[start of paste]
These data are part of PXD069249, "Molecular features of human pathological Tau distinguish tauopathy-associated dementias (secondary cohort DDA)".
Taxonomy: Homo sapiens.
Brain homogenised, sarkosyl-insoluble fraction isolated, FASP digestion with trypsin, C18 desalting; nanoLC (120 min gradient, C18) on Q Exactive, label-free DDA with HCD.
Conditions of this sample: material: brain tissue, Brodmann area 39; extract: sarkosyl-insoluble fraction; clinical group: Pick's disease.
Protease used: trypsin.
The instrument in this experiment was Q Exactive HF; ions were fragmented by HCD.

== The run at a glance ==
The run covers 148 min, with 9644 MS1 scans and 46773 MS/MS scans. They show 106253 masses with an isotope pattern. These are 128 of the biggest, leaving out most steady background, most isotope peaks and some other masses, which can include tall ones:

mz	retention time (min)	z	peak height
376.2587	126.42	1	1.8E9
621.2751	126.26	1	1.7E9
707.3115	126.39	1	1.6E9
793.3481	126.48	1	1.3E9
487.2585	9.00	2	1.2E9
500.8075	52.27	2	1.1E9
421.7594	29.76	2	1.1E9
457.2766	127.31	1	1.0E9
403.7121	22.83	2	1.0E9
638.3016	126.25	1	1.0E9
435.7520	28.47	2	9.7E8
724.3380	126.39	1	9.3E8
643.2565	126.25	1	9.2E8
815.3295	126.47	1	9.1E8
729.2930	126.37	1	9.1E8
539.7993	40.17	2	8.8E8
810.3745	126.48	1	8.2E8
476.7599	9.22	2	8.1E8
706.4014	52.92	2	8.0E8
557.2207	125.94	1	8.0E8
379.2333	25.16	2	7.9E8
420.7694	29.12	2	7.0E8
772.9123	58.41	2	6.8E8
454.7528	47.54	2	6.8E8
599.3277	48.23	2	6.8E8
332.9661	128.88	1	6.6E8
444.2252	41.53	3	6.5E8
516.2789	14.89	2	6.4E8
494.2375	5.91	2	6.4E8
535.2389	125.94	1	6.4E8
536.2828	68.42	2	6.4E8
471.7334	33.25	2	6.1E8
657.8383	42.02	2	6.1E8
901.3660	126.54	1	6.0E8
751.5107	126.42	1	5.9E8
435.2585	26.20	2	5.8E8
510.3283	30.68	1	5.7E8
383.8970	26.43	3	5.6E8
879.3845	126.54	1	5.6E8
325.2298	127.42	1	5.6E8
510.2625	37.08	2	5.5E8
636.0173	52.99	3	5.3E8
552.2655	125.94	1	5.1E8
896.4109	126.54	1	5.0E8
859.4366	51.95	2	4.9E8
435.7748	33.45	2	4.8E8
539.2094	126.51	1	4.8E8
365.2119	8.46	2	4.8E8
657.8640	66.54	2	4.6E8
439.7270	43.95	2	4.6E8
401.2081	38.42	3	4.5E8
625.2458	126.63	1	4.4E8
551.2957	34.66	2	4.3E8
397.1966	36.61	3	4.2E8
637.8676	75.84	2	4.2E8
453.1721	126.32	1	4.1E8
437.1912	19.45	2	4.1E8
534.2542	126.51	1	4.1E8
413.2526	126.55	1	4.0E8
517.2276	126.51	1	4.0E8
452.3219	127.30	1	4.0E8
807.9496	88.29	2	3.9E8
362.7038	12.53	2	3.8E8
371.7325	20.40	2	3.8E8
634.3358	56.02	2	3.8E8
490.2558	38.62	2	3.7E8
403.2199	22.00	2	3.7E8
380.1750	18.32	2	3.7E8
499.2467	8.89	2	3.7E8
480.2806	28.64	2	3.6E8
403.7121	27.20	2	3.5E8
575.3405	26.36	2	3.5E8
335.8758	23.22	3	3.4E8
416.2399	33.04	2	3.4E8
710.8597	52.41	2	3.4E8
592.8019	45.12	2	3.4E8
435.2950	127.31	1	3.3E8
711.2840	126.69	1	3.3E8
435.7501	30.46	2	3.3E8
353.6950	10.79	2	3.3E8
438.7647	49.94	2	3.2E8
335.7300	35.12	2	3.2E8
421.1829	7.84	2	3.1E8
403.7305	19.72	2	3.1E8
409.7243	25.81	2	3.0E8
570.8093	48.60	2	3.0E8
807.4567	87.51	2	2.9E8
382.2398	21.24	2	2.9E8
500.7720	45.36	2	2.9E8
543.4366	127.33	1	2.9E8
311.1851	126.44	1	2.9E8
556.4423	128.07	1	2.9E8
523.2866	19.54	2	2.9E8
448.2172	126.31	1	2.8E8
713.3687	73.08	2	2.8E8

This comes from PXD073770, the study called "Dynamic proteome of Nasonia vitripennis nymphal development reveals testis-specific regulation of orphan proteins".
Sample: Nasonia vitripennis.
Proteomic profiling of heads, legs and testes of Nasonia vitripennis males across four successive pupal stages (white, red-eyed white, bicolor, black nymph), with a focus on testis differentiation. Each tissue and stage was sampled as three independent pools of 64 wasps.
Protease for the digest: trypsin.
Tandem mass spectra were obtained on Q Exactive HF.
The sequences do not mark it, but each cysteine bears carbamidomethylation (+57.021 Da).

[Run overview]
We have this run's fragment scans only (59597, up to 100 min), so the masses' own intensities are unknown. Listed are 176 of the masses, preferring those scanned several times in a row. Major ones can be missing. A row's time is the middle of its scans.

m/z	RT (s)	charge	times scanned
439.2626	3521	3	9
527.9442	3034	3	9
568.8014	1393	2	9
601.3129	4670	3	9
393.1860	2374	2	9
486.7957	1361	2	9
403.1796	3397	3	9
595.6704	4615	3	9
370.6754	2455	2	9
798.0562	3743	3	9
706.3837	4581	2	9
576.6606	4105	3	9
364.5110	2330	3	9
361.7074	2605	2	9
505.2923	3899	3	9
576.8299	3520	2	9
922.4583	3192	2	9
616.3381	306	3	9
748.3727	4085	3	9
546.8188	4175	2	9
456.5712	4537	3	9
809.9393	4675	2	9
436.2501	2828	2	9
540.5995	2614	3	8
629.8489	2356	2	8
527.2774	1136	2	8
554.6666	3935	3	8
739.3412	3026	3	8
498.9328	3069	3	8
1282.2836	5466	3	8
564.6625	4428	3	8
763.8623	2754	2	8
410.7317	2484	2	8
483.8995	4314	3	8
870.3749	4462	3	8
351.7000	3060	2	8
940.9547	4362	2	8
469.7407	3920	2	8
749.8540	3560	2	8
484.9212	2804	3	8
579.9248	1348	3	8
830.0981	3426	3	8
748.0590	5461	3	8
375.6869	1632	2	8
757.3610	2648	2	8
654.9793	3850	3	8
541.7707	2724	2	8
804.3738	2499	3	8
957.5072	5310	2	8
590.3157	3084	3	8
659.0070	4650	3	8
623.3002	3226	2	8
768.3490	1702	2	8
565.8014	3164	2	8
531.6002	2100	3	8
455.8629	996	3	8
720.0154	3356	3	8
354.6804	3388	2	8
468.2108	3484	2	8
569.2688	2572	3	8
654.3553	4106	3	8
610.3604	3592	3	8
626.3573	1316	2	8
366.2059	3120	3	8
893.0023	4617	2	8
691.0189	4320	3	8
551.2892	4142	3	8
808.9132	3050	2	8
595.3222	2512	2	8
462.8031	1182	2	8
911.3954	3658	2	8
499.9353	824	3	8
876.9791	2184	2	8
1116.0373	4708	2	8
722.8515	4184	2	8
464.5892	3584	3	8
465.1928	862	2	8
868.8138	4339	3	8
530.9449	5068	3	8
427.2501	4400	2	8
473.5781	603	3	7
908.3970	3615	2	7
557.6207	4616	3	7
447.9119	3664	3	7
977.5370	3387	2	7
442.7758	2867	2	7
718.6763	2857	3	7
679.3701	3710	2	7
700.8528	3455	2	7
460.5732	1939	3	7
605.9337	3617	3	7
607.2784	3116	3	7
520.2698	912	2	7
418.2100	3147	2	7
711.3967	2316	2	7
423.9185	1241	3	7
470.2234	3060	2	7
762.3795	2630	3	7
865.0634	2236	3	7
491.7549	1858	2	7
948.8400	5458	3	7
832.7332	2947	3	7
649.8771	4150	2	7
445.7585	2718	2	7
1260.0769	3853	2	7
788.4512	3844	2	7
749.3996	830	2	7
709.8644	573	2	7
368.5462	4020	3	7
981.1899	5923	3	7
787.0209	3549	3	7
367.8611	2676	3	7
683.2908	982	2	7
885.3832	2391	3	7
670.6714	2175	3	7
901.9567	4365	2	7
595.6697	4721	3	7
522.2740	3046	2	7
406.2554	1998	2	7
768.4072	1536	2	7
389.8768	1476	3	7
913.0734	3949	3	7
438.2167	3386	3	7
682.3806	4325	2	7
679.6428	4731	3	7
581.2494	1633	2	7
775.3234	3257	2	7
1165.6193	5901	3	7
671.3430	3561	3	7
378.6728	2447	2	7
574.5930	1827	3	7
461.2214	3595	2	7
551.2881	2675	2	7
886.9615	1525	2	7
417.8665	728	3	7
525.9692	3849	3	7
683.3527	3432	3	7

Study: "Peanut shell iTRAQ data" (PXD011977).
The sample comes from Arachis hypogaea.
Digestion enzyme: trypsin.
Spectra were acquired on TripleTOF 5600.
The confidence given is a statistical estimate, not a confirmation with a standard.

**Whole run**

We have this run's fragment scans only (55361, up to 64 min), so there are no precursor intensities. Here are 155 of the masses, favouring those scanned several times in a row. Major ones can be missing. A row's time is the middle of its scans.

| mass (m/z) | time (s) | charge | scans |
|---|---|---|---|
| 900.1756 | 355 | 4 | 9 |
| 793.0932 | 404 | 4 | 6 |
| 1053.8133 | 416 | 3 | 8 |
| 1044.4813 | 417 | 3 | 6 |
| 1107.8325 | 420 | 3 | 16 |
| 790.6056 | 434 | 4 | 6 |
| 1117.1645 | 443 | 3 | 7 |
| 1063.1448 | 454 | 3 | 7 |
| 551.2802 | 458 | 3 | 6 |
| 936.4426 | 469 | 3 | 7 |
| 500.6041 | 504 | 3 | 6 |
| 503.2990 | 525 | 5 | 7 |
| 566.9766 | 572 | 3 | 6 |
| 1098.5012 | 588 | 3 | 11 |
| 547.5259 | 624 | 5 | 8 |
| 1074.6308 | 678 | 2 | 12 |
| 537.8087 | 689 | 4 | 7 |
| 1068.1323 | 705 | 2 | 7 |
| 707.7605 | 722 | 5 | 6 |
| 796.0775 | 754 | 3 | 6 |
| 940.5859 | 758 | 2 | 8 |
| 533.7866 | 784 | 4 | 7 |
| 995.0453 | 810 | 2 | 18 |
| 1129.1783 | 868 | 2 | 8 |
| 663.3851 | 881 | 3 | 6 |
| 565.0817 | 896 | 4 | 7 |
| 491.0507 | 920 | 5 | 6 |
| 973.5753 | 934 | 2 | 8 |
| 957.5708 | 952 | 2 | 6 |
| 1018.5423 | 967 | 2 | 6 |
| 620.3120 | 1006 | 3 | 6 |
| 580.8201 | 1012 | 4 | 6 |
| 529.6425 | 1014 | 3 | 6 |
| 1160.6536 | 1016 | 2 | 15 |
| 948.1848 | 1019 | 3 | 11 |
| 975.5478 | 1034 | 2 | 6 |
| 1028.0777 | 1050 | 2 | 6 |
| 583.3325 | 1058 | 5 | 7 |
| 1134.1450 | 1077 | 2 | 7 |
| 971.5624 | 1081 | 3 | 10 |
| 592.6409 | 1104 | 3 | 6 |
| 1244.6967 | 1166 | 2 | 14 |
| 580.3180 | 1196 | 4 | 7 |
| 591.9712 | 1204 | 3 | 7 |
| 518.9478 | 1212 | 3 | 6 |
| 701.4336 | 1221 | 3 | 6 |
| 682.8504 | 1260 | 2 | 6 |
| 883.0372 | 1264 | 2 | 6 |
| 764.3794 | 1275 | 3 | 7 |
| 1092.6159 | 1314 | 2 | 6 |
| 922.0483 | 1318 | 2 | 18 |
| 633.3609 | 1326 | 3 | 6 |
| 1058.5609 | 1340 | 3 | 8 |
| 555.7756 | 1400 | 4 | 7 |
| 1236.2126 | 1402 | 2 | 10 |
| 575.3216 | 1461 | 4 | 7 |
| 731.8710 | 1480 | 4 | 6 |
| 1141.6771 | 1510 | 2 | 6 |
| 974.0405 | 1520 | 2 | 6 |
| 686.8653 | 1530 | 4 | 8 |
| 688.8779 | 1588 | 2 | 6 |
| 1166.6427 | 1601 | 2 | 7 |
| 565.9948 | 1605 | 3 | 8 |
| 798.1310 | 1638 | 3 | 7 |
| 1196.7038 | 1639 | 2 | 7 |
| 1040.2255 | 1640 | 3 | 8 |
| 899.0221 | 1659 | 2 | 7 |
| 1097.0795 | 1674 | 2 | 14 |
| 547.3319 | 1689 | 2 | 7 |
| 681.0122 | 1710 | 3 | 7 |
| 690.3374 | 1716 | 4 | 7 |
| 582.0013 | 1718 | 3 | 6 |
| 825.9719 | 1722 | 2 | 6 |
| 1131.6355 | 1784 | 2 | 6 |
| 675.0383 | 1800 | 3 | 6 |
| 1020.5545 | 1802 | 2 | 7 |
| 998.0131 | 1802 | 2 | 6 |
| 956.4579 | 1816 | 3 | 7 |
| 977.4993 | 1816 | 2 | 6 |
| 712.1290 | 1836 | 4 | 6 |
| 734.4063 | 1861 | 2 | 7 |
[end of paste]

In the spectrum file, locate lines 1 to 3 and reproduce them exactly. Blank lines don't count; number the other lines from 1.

These data are part of PXD069249, "Molecular features of human pathological Tau distinguish tauopathy-associated dementias (secondary cohort DDA)".
Taxonomy: Homo sapiens.
Brain homogenised, sarkosyl-insoluble fraction isolated, FASP digestion with trypsin, C18 desalting; nanoLC (120 min gradient, C18) on Q Exactive, label-free DDA with HCD.